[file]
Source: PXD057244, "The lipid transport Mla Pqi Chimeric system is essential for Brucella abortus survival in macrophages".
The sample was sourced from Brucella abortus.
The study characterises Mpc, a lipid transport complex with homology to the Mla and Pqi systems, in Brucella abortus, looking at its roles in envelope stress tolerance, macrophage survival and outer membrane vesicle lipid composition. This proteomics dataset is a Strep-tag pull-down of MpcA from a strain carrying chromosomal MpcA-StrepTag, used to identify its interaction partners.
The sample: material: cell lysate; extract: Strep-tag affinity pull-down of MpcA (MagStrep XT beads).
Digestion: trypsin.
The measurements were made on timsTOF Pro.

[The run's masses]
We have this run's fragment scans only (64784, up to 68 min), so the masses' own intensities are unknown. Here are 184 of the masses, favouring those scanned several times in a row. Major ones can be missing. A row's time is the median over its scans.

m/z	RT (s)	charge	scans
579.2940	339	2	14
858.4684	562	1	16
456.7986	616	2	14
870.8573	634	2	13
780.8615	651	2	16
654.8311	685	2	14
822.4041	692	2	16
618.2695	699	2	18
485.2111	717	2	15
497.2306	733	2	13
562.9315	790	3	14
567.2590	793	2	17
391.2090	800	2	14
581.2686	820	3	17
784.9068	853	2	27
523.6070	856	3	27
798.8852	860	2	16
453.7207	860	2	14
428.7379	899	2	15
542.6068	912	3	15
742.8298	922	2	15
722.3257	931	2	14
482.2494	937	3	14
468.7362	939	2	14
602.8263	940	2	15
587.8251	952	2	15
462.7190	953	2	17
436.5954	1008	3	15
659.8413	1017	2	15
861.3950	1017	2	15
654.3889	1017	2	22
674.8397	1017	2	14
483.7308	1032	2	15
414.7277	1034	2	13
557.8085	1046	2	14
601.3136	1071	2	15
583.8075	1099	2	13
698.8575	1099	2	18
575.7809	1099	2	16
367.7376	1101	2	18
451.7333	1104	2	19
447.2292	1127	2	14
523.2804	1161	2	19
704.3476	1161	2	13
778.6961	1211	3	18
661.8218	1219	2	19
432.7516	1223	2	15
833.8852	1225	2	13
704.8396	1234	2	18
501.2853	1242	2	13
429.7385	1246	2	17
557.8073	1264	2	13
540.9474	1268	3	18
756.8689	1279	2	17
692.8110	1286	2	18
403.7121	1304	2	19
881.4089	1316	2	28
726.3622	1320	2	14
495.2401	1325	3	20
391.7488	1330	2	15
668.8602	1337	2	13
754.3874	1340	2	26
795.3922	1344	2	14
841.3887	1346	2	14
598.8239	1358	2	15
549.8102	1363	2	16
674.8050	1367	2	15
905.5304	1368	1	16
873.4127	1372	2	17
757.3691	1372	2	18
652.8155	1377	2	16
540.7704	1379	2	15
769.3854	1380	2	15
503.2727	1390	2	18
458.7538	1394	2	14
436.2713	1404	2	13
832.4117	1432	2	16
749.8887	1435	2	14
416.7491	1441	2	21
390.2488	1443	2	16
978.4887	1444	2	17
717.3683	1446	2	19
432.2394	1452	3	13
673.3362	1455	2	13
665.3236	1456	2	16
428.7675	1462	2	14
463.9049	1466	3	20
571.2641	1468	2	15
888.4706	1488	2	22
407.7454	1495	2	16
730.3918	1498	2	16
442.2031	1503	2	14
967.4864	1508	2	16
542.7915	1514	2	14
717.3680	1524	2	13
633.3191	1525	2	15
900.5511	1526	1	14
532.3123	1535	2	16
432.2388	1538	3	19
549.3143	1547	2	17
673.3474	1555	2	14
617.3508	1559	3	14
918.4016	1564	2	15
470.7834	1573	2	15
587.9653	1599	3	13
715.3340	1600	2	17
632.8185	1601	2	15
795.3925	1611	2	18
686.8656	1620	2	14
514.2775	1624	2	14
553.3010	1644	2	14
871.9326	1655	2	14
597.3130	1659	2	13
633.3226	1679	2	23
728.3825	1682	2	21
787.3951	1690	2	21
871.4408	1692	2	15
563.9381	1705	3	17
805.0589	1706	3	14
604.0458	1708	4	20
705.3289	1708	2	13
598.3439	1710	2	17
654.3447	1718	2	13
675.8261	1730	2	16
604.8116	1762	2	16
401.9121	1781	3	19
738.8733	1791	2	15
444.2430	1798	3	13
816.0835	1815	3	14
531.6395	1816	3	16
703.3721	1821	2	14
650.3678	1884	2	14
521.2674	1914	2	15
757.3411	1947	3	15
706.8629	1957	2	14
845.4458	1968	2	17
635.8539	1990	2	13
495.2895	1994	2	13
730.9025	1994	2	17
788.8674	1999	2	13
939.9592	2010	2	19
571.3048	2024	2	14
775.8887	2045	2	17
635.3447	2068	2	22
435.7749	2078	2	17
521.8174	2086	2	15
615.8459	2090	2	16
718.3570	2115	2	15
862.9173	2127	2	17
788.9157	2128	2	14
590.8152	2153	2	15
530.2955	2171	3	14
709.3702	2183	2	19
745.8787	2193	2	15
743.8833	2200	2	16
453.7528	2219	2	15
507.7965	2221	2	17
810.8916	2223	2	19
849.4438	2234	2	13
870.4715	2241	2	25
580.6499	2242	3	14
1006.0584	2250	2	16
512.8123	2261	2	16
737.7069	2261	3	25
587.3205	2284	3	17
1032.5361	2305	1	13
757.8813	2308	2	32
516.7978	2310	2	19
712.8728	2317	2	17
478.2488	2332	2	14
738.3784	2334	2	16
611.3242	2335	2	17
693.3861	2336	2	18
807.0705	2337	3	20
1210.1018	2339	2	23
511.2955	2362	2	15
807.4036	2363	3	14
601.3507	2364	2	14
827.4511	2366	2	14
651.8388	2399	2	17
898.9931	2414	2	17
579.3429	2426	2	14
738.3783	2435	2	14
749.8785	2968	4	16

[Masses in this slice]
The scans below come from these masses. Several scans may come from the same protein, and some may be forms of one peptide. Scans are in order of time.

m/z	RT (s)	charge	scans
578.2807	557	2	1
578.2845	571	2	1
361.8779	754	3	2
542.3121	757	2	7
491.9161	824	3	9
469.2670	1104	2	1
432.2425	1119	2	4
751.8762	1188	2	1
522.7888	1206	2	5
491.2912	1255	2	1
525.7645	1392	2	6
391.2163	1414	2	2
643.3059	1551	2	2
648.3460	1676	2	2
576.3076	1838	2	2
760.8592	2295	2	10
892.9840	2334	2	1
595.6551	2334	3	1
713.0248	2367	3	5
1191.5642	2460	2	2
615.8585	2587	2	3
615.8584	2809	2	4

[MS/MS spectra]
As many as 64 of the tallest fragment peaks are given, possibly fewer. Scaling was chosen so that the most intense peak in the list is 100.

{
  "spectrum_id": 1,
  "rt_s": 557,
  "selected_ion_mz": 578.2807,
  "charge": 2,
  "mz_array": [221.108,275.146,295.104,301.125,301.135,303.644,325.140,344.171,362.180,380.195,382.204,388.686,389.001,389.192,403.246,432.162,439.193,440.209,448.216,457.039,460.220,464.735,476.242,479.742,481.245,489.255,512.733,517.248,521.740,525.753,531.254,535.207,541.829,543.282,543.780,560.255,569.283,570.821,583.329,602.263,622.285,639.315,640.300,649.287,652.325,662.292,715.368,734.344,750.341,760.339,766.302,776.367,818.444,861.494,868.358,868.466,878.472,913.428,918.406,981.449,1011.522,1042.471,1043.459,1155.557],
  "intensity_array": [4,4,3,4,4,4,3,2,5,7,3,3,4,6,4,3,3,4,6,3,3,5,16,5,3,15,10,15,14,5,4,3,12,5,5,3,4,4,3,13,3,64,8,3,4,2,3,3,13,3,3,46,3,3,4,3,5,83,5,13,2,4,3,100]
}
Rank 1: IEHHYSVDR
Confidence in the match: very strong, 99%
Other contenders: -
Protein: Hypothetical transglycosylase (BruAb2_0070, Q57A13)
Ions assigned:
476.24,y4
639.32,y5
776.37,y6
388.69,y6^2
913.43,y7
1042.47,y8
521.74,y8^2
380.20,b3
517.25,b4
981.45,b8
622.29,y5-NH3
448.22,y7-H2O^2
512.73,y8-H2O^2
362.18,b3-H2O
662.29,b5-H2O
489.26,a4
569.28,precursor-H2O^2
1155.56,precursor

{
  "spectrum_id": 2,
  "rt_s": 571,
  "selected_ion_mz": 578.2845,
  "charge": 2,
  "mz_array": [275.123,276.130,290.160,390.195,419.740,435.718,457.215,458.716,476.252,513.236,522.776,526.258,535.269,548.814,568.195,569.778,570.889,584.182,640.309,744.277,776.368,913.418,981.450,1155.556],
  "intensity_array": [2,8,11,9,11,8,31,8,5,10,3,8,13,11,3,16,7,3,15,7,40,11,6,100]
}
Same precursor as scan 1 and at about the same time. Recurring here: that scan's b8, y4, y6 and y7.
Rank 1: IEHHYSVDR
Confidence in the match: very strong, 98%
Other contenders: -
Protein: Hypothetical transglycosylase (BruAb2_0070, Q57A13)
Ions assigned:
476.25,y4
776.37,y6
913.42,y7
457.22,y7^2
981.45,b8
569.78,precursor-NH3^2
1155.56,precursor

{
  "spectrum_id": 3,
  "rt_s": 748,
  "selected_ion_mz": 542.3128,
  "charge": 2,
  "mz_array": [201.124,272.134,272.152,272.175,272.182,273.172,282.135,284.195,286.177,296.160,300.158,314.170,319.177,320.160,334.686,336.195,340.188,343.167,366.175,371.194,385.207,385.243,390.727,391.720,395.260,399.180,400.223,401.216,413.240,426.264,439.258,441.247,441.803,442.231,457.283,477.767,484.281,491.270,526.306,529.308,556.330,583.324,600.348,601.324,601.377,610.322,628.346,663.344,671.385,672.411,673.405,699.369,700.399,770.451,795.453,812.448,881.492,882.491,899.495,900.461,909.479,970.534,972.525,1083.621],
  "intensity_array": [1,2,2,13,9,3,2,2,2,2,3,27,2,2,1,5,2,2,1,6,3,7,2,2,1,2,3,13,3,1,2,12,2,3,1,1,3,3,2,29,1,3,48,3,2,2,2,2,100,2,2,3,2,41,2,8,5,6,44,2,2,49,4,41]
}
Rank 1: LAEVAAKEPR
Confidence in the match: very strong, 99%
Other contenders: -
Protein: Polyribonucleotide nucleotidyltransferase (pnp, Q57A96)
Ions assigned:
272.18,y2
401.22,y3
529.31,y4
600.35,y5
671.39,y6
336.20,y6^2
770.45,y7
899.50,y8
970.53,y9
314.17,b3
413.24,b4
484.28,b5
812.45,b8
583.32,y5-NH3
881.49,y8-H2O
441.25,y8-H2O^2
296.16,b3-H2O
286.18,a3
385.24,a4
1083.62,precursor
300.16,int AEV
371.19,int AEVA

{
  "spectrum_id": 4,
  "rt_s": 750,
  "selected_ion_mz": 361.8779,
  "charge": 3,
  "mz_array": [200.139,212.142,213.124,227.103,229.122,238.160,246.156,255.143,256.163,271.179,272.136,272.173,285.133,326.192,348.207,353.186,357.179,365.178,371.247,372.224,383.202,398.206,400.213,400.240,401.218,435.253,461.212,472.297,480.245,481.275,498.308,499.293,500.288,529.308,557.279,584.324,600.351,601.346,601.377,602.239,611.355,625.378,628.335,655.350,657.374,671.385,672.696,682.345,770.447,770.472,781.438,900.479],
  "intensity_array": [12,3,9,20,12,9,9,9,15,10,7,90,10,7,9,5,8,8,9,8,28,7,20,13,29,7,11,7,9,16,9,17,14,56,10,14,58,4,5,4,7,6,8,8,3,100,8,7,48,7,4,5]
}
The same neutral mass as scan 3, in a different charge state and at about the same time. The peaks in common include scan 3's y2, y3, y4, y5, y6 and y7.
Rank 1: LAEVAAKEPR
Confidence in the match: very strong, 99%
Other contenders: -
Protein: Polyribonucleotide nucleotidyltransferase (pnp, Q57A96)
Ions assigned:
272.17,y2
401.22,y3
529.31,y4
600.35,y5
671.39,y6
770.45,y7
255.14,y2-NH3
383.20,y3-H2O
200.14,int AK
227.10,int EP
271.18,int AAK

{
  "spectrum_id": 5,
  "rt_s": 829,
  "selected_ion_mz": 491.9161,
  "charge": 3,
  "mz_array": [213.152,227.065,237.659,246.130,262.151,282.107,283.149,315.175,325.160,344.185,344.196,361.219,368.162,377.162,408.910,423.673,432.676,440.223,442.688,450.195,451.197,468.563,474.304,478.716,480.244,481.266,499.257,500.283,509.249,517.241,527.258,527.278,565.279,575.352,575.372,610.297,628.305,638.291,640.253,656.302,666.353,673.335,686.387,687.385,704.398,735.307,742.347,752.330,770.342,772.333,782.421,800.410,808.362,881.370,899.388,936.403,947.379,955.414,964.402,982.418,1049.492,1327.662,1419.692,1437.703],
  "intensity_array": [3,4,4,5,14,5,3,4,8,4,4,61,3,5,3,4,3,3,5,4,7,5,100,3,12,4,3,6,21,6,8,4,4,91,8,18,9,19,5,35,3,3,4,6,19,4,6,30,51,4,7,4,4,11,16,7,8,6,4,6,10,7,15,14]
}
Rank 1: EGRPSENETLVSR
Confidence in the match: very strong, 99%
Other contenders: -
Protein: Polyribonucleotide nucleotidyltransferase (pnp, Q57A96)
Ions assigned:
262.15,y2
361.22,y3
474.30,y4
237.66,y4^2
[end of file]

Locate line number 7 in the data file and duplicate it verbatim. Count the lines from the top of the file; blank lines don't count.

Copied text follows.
[The run's masses]